This past week (01.17-01.22) was “Restaurant Week” where we are. Basically, a lot of the restaurants downtown (which are normally priced higher than a student’s budget) offer meals for a little cheaper than normal.
A lot of places offer lunch for $12, and some places had a “2 for 1” deal. My friends and I went to “Blue Nile“, an Ethiopian restaurant that had the “2 for 1” deal. It was a competition between Seva’s, a vegetarian/vegan place, and Blue Nile, and honestly, I’m glad Blue Nile won out.
The staff were very friendly. Being the camera foodie that I am, I asked if we could move to a seat by the window so I could get better shots of the food. The host immediately said, “Sure, sure! That’s no problem at all!”
On the 2-for-1 $12 menu, there were four items. My roommates, friend, and I ended up getting two different dishes, the ZilZil Wat and Yedoro Tibs, with different vegetable sides as well as a cup of spiced Ethiopian tea. Our tea arrived first.
We were intrigued by the tea because of its very complicated description. The menu described it as “a unique drinking experience: in the Ethiopian diet, there is no cane sugar. However, the tea is both sweet and light! The reason is because of its natural ingredients, including rose hips, cinnamon, orange and lemon peels, cloves, and chamomile. Spiced Ethiopian Tea is all-natural, tasty, refreshing, and good for you!”
Of course, my friends and I couldn’t help but be tempted by the sheer amount of spices in the tea. When it arrived, we were rather surprised by how spicy it actually was. However, it wasn’t the type of spiciness that sets your mouth on fire but the type that actually warms your body. I was initially a bit worried because after a waft of the tea, I was rather put off by the amount of sweetness I smelled in it. But after a few sips, I (literally) warmed up to it. To offset its sweetness, I copied my roommate and added some ice cubes from our water. Because the flavor was so concentrated to begin with, there was no flavor lost and the tea seemed to actually taste better as a cool drink than a warm one.
Our food arrived rather quickly after our waitress brought us hot towels to wipe our hands with. I suppose I shouldn’t complain since we arrived right before the end of the lunch period at around 14:30, but the food was rather lukewarm instead of hot. Even if I know that restaurants tend to cook in bulk and just ladle the portions on, I might wish that it was heated up a bit more.
First off, two of our group ordered the Yedoro Tibs, described as “Chicken breasts marinated overnight in fresh herbs, olive oil, garlic, shallots and cilantro. Grilled to perfection and served with choice of rice and vegetables.”
It was certainly grilled very well. I’m always hesitant to eat chicken breasts at restaurants out of the worry that it’s been dried out/overcooked, but that wasn’t the case with Yedoro Tibs. Even after grilling, the chicken was still nice and moist. Since I’ve never eaten this before, I was wondering if I was supposed to be tasting more of the herbs that it was marinated in. I could definitely taste that it had been marinated in something, but it might have been nice to taste more of the spices as well since they seemed to be a bit lacking in this particular plate. Overall, a relatively positive first impression of Ethiopian food.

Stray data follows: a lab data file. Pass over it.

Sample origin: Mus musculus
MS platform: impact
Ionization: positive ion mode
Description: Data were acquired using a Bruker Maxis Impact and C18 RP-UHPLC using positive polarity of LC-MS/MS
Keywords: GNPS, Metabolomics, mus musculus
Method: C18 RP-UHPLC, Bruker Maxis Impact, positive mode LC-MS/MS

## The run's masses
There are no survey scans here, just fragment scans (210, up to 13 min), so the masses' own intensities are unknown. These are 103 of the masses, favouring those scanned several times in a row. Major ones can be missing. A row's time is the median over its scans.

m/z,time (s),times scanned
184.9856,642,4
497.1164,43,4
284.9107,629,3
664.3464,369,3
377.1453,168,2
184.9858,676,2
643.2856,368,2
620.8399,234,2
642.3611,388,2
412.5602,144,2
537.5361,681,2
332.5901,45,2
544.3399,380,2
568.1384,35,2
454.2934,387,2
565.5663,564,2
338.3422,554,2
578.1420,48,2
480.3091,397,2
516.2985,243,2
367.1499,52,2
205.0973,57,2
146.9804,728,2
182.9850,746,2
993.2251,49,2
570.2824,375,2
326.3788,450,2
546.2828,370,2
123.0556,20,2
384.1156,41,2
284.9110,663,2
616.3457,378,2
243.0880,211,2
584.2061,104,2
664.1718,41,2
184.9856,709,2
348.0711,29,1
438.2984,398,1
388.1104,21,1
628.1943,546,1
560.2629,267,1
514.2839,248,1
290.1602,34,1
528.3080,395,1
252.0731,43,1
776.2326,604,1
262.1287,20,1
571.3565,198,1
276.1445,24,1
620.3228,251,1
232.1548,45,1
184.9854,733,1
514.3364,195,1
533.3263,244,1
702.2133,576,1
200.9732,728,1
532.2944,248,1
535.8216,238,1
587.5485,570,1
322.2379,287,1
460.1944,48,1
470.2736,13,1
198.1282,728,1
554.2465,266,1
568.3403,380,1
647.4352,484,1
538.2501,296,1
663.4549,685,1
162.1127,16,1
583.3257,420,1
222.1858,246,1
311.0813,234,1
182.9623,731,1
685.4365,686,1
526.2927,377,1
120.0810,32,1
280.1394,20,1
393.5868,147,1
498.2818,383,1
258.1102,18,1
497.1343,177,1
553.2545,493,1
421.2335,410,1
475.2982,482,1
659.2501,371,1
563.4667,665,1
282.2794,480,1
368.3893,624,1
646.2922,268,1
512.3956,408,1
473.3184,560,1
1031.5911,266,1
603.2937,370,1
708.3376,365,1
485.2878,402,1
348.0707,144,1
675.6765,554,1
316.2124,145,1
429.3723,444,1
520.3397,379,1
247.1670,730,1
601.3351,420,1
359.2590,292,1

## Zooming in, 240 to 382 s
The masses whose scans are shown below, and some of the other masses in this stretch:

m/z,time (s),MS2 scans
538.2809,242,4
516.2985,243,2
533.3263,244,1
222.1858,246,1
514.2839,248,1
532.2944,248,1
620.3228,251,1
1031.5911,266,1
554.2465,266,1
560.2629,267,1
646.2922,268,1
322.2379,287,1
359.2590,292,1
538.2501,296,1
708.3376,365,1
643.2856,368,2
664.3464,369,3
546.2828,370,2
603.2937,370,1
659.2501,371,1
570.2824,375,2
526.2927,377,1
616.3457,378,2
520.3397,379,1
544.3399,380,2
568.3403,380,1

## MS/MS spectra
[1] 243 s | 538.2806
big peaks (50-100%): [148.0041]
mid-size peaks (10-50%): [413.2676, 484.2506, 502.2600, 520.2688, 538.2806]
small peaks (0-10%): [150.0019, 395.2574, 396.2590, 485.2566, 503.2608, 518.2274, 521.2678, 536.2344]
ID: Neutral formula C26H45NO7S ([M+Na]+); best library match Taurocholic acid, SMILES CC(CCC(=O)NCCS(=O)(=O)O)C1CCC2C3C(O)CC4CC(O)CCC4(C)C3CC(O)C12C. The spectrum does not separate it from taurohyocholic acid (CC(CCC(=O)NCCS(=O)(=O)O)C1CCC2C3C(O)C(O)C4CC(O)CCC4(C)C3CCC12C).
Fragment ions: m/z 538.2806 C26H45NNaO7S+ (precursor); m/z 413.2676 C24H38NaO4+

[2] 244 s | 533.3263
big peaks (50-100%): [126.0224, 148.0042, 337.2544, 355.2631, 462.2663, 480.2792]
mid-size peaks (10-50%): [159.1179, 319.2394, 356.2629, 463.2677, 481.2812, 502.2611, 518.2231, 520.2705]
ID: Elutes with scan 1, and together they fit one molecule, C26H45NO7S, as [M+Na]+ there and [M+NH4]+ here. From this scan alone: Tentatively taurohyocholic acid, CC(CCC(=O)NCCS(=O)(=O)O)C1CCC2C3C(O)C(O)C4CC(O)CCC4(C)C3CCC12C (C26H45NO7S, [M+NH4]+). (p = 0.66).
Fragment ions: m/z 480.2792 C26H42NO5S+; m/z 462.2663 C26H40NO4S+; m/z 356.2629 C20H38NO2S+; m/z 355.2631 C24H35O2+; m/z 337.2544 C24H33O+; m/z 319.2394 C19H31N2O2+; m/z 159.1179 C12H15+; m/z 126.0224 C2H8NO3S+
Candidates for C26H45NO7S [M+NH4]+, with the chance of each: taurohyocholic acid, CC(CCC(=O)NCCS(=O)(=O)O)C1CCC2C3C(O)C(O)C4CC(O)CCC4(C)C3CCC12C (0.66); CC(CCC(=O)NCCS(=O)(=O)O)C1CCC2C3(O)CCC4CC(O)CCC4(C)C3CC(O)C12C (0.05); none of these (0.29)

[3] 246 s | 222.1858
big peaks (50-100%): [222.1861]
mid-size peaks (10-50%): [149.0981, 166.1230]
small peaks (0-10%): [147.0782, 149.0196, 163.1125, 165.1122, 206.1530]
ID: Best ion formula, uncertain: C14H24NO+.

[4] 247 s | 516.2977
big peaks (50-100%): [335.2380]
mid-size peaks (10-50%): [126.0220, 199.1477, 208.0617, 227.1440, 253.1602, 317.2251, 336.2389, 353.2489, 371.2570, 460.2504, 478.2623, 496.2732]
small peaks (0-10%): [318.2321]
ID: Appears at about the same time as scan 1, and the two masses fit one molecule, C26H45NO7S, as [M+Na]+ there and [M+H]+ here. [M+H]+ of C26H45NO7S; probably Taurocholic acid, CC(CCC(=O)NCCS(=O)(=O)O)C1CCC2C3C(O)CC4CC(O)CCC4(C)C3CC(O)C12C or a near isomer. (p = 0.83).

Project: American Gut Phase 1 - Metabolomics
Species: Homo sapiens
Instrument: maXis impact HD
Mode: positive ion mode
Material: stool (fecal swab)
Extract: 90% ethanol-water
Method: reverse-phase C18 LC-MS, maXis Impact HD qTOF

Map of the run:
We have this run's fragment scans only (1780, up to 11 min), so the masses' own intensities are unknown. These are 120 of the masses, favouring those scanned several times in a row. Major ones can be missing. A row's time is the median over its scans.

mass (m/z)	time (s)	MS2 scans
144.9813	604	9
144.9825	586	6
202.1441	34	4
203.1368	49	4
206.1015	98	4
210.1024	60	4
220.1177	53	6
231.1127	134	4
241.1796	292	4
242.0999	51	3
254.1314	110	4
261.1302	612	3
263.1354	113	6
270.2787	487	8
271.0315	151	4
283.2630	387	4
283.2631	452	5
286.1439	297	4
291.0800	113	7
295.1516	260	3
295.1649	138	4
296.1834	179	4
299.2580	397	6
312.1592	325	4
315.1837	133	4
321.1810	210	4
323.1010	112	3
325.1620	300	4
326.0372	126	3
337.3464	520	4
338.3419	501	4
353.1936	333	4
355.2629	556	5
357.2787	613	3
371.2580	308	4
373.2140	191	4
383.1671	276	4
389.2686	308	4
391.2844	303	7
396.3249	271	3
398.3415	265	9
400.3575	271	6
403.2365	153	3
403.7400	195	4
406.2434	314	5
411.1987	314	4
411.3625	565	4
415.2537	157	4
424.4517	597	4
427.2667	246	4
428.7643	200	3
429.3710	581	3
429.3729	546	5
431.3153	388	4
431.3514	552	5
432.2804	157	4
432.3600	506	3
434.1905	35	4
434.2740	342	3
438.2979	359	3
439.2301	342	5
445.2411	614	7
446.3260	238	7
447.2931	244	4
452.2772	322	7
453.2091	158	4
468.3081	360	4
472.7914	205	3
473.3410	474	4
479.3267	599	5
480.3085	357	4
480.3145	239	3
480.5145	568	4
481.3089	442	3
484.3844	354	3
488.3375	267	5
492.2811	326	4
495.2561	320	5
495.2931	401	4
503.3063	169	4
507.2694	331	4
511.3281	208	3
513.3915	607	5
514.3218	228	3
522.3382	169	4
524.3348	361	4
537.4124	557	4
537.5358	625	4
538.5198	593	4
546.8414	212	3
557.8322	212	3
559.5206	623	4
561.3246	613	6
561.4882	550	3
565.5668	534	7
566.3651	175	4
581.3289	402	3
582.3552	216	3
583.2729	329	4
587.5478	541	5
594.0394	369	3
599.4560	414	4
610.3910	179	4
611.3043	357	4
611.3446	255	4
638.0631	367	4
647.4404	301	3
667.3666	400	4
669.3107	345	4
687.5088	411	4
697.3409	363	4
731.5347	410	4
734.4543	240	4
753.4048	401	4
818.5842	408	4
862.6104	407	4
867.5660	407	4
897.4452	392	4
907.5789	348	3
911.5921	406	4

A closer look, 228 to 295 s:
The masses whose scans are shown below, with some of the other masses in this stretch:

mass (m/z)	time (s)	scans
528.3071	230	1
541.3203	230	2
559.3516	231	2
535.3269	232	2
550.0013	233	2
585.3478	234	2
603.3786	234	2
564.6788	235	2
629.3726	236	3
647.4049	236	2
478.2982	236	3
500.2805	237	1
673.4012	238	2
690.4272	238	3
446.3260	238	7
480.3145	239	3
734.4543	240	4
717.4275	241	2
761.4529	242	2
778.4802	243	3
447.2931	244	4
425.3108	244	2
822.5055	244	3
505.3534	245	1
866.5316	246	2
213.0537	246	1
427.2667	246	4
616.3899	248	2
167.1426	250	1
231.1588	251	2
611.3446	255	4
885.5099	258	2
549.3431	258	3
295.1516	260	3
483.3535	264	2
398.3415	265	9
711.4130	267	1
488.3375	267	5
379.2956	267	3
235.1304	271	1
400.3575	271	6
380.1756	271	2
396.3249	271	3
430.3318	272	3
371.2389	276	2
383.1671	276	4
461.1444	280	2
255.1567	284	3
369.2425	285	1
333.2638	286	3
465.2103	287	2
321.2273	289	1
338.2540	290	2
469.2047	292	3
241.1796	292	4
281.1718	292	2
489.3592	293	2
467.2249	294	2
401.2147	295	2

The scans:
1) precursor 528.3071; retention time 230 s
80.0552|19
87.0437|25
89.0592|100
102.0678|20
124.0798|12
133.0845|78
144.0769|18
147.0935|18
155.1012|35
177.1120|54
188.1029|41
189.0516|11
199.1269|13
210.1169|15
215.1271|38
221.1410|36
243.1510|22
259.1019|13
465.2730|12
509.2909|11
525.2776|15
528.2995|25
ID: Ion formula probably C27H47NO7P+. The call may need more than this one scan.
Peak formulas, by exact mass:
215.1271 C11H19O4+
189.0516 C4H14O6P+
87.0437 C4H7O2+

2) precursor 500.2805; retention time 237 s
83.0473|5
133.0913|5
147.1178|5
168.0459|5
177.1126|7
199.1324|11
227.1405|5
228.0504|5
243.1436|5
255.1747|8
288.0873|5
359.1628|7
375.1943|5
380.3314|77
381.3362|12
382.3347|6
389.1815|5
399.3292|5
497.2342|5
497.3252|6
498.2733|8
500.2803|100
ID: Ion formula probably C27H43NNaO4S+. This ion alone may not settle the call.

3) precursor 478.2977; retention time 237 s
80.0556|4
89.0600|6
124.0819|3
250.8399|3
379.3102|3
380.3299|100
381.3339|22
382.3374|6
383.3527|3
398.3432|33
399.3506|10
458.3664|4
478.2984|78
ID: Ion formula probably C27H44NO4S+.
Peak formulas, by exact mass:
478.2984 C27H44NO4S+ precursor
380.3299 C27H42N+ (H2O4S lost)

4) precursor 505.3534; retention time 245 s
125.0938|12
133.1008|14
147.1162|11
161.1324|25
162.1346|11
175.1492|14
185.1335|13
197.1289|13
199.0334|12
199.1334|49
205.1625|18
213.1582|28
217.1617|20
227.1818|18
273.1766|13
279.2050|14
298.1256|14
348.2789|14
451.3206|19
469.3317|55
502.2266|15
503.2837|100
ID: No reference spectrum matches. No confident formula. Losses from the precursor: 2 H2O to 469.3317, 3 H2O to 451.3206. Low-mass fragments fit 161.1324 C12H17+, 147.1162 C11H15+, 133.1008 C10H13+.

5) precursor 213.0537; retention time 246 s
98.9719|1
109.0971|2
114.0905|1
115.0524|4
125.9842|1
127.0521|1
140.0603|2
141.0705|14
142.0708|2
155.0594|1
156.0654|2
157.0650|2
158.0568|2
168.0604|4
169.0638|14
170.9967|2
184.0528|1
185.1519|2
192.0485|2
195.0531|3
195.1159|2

And moving on to the ZilZil Wat, a dish consisting of “choice lean beef is gradually simmered in tangy berbere, onions and purified herbed butter served with two vegetables of the day and injera, bread”.
(Sorry for the bad focus!)
This was also a fairly nice dish, however, it’s also one of those dishes where I felt that it would have been so much more amazing if it had just been hotter. We (the ones who officially ordered ZilZil Wat) were given sides of more injera bread. Unfortunately, injera bread is the type of food that loses its heat easily, so it made the lukewarm food even cooler.
This was made up for by the flavor of the food though. The ZilZil Wat is definitely a much more flavorful dish that complements the simplicity of the injera bread very well. It was just slightly spicy enough to make up for the simpler taste of the injera bread.
I also enjoyed the vegetable sides, one of which was gomen, “chopped collard greens cooked with onions, garlic, jalapeno peppers, and spices” and the other, which was defen yemisir alecha, “Lentils harmoniously blended with onions, spices, and herbs.” I’m the type that could go without lentils, but I tried it and thought it was rather enjoyable. The collard greens side was wonderful though. Because the ZilZil Wat is intense in flavor, the slight bitterness from the collard greens also offset the spices a bit to give the person eating a bit of a “break”.
Overall, Blue Nile was a fairly positive dining experience. The only thing I might be miffed about was the cost of about $2 for a small cup of tea…will avoid that in the future, but the dishes themselves were relatively satisfying and the nice service also provided a nice atmosphere for casual diners.